The first problem with such thinking is that it assumes misconception 1. Remember, Calvinism teaches that men do have a choice- it's just that they choose wrong in their sinful state. Secondly, This way of thinking twists Scripture to make its case. It maintains that because some things don't make sense, it must logically follow that contradictions are perfectly acceptable. Really? So the God who's nature is logical, who isn't the author of confusion decides to reveal two valid diametrically opposed belief systems? I guess we may as well accept relativism while we're at it! The reality is this: Some things we don't know because we either don't have the capability of understanding it, or we have not been given the necessary information. This does not mean that we can believe logical impossibilities (such as, we solely choose God and He solely chooses us at the same time and in the same sense). We do choose God, when He gives us the ability to do so. And yes, He does choose to give us this ability. This doesn't mean that He overrides our personal will, while we are still saved by an act of our personal will.

In closing, I know for many of you this may be new information. I haven't cited Sciptures or defined all of my terms simply because I expect most people reading this to have a basic understanding of the terms and Scriptures used by both systems. If anyone has questions regarding any of this, or would like information on either theological system feel free to leave a comment with your email address. We need to realize that the ideas being discussed are big ones with far-reaching implications. Your worldview is determined by your theology. I've found over and over again that Calvinism is the brunt of jokes and straw man arguments more than any other "sect" of Christianity in the world of secular academia. This is what has inspired me to make some of the defenses above. Because ultimately, where Calvinism goes, so goes Christianity.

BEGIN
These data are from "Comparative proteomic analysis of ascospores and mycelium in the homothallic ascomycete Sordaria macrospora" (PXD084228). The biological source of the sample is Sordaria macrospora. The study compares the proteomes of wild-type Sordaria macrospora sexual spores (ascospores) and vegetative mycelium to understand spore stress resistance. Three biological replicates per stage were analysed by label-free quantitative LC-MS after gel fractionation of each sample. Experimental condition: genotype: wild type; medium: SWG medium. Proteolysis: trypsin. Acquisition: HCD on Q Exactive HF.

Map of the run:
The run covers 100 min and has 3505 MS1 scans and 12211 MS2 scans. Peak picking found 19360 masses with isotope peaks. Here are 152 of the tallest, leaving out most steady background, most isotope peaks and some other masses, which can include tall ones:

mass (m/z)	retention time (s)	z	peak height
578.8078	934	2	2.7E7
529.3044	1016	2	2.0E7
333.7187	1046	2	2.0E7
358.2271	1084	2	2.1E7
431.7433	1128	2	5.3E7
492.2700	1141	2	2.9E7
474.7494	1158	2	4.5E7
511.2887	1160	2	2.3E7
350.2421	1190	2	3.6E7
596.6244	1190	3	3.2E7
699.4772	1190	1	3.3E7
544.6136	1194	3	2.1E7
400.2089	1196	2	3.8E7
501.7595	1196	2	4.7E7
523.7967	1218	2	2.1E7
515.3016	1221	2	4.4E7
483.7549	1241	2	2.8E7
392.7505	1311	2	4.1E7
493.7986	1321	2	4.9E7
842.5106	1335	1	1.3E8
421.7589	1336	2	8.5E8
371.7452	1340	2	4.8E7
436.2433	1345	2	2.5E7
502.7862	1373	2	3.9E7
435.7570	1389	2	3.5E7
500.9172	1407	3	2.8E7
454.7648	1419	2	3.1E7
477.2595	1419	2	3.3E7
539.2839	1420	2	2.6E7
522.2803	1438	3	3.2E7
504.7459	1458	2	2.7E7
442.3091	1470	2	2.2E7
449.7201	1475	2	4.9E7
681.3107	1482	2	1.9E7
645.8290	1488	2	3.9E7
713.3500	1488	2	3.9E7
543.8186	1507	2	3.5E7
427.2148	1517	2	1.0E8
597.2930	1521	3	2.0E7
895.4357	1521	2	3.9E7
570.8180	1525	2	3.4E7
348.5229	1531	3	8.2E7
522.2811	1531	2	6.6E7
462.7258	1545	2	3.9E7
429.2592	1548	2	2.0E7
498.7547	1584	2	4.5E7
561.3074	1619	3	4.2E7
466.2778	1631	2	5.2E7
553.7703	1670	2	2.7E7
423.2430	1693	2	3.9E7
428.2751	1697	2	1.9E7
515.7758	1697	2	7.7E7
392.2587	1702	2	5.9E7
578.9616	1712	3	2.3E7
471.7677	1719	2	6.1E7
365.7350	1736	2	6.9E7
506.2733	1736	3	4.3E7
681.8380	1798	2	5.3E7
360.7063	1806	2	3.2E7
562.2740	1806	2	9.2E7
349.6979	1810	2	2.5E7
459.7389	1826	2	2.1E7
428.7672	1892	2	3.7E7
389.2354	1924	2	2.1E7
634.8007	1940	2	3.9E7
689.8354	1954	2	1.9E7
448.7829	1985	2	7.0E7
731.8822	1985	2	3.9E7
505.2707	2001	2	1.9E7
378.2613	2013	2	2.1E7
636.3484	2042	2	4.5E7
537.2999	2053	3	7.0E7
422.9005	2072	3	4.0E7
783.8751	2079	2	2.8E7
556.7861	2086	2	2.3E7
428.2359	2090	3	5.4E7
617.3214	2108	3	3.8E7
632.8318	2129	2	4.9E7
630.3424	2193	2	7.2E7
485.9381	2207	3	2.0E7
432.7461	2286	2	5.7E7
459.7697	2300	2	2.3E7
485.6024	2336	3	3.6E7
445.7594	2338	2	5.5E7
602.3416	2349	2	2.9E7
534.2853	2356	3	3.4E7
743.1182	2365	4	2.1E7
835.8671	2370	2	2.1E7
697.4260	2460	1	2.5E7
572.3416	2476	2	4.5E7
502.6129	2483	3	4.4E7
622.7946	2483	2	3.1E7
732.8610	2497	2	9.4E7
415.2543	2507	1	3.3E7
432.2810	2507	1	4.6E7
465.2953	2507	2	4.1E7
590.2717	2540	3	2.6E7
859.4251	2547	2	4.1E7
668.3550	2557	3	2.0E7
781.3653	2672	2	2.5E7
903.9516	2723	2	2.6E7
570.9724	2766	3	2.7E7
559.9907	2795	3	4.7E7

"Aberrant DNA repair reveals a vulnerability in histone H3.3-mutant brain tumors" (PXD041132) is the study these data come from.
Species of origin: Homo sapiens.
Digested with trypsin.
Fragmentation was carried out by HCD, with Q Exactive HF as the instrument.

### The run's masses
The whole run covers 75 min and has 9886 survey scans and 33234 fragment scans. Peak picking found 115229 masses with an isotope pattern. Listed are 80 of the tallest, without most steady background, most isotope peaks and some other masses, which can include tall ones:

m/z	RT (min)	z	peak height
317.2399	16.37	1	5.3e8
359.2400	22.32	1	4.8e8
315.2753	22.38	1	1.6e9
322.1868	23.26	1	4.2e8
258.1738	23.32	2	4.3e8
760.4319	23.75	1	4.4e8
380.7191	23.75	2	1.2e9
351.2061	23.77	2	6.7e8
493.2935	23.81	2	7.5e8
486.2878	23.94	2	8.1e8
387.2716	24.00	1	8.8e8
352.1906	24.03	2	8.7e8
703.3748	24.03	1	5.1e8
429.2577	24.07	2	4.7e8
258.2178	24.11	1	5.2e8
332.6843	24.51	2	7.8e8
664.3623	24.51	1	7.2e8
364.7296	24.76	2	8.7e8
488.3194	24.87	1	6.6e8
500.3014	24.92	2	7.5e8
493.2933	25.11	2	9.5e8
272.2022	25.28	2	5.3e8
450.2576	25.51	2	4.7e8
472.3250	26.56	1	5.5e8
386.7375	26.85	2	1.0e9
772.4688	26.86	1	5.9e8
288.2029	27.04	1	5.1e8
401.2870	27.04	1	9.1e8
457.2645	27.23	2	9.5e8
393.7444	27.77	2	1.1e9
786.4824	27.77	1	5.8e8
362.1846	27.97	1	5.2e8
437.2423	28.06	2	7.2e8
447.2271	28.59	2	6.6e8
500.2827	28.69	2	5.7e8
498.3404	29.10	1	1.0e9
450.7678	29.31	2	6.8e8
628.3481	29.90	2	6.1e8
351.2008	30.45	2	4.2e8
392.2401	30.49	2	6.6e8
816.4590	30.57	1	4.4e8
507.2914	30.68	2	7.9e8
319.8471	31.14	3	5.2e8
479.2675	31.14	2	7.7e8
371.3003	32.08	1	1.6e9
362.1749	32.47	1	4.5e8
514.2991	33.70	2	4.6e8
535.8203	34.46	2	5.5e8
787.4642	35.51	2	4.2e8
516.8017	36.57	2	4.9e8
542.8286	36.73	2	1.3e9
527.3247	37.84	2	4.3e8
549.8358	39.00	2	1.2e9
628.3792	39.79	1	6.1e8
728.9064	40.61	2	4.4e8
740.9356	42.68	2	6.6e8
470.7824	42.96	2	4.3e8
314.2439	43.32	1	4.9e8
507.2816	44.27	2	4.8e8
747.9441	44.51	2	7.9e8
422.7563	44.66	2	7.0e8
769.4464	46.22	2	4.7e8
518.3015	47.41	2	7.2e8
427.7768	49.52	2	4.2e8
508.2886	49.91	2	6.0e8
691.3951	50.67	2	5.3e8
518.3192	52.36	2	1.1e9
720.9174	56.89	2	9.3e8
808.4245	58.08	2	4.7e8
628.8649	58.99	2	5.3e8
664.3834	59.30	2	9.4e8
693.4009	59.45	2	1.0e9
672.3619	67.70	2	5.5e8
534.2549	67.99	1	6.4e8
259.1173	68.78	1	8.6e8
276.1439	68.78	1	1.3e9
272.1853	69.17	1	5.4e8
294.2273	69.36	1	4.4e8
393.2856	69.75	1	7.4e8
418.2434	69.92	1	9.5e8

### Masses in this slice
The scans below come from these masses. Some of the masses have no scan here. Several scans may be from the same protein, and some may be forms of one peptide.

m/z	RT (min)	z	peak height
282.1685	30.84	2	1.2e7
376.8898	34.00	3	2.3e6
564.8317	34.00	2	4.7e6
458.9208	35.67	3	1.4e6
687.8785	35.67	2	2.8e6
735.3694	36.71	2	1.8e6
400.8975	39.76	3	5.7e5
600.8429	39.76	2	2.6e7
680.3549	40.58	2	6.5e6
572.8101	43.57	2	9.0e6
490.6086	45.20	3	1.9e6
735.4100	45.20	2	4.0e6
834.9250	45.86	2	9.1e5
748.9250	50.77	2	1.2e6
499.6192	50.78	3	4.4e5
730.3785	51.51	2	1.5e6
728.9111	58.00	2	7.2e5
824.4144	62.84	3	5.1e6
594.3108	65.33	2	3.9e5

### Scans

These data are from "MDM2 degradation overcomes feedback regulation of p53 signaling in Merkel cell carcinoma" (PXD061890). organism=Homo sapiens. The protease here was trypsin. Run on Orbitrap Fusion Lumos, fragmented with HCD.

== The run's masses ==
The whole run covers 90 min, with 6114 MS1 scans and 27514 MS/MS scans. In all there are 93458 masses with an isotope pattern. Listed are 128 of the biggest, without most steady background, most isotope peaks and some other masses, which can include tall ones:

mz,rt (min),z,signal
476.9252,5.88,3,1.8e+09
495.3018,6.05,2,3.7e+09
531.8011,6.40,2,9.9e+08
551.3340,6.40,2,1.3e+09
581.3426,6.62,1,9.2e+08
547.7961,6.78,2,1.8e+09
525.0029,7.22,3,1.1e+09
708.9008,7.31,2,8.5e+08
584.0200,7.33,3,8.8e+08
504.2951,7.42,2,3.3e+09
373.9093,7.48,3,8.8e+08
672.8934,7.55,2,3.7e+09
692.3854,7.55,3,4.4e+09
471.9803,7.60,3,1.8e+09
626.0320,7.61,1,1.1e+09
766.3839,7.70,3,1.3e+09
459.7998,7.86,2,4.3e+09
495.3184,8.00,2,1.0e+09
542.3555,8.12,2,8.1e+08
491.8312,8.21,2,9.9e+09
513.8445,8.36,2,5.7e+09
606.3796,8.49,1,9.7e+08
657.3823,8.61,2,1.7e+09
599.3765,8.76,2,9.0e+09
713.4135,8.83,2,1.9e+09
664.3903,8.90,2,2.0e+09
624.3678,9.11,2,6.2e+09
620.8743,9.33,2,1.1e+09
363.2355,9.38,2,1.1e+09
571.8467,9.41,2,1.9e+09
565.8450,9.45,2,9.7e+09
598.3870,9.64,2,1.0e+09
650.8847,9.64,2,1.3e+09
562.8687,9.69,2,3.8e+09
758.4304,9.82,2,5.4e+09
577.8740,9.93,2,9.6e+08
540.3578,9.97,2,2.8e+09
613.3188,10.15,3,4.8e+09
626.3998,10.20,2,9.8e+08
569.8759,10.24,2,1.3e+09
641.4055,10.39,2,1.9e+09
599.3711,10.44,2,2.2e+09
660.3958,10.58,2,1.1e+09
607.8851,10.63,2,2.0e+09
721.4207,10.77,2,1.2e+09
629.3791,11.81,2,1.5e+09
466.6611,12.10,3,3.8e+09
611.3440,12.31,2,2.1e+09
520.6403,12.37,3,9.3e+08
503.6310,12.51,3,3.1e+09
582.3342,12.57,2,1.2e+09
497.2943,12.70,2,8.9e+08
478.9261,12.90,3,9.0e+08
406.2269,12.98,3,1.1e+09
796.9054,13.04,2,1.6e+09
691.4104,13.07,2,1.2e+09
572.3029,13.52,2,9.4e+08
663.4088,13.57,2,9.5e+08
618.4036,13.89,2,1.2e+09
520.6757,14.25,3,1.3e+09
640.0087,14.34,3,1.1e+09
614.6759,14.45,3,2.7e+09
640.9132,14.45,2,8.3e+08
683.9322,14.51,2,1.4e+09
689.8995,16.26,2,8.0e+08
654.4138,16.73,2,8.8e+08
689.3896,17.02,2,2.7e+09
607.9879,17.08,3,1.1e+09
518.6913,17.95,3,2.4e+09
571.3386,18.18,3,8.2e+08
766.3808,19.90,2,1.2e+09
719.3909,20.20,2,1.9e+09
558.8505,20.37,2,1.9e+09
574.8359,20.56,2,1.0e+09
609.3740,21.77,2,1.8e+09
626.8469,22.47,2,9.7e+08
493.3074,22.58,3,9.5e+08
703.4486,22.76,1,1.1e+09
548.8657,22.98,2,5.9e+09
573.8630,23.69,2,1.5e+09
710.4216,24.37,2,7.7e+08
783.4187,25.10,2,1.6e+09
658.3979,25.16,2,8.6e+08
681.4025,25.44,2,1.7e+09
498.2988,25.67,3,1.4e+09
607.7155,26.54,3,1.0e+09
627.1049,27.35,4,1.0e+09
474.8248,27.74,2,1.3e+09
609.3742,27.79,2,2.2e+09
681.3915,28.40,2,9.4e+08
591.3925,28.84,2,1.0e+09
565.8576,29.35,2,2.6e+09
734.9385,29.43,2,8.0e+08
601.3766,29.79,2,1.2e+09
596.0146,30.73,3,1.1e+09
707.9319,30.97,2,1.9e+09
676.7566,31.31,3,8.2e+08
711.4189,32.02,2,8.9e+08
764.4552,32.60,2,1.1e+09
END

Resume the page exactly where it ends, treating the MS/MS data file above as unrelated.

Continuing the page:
1. wow...I've never really looked into Calivinism much, but this theology does not sit well with me. I feel it grossly contradicts scripture, as we see over and over again in the OT God wanting His people to turn to Him, to choose Him. (malachi 3:7 for example) so we see from the start, even with Adam & Eve, man has had free will. Yeah, since A&E and the fall, man's nature has changed. Our fallen natures influence us to be drawn to sin, but we can still choose good...if men always choose wrong without any TRUE free will (and no I don't think men having the choice, but only ever choosing wrong is "free" will) then what was God's purpose in creating a creation He already intended to control? That makes little sense in my opinion...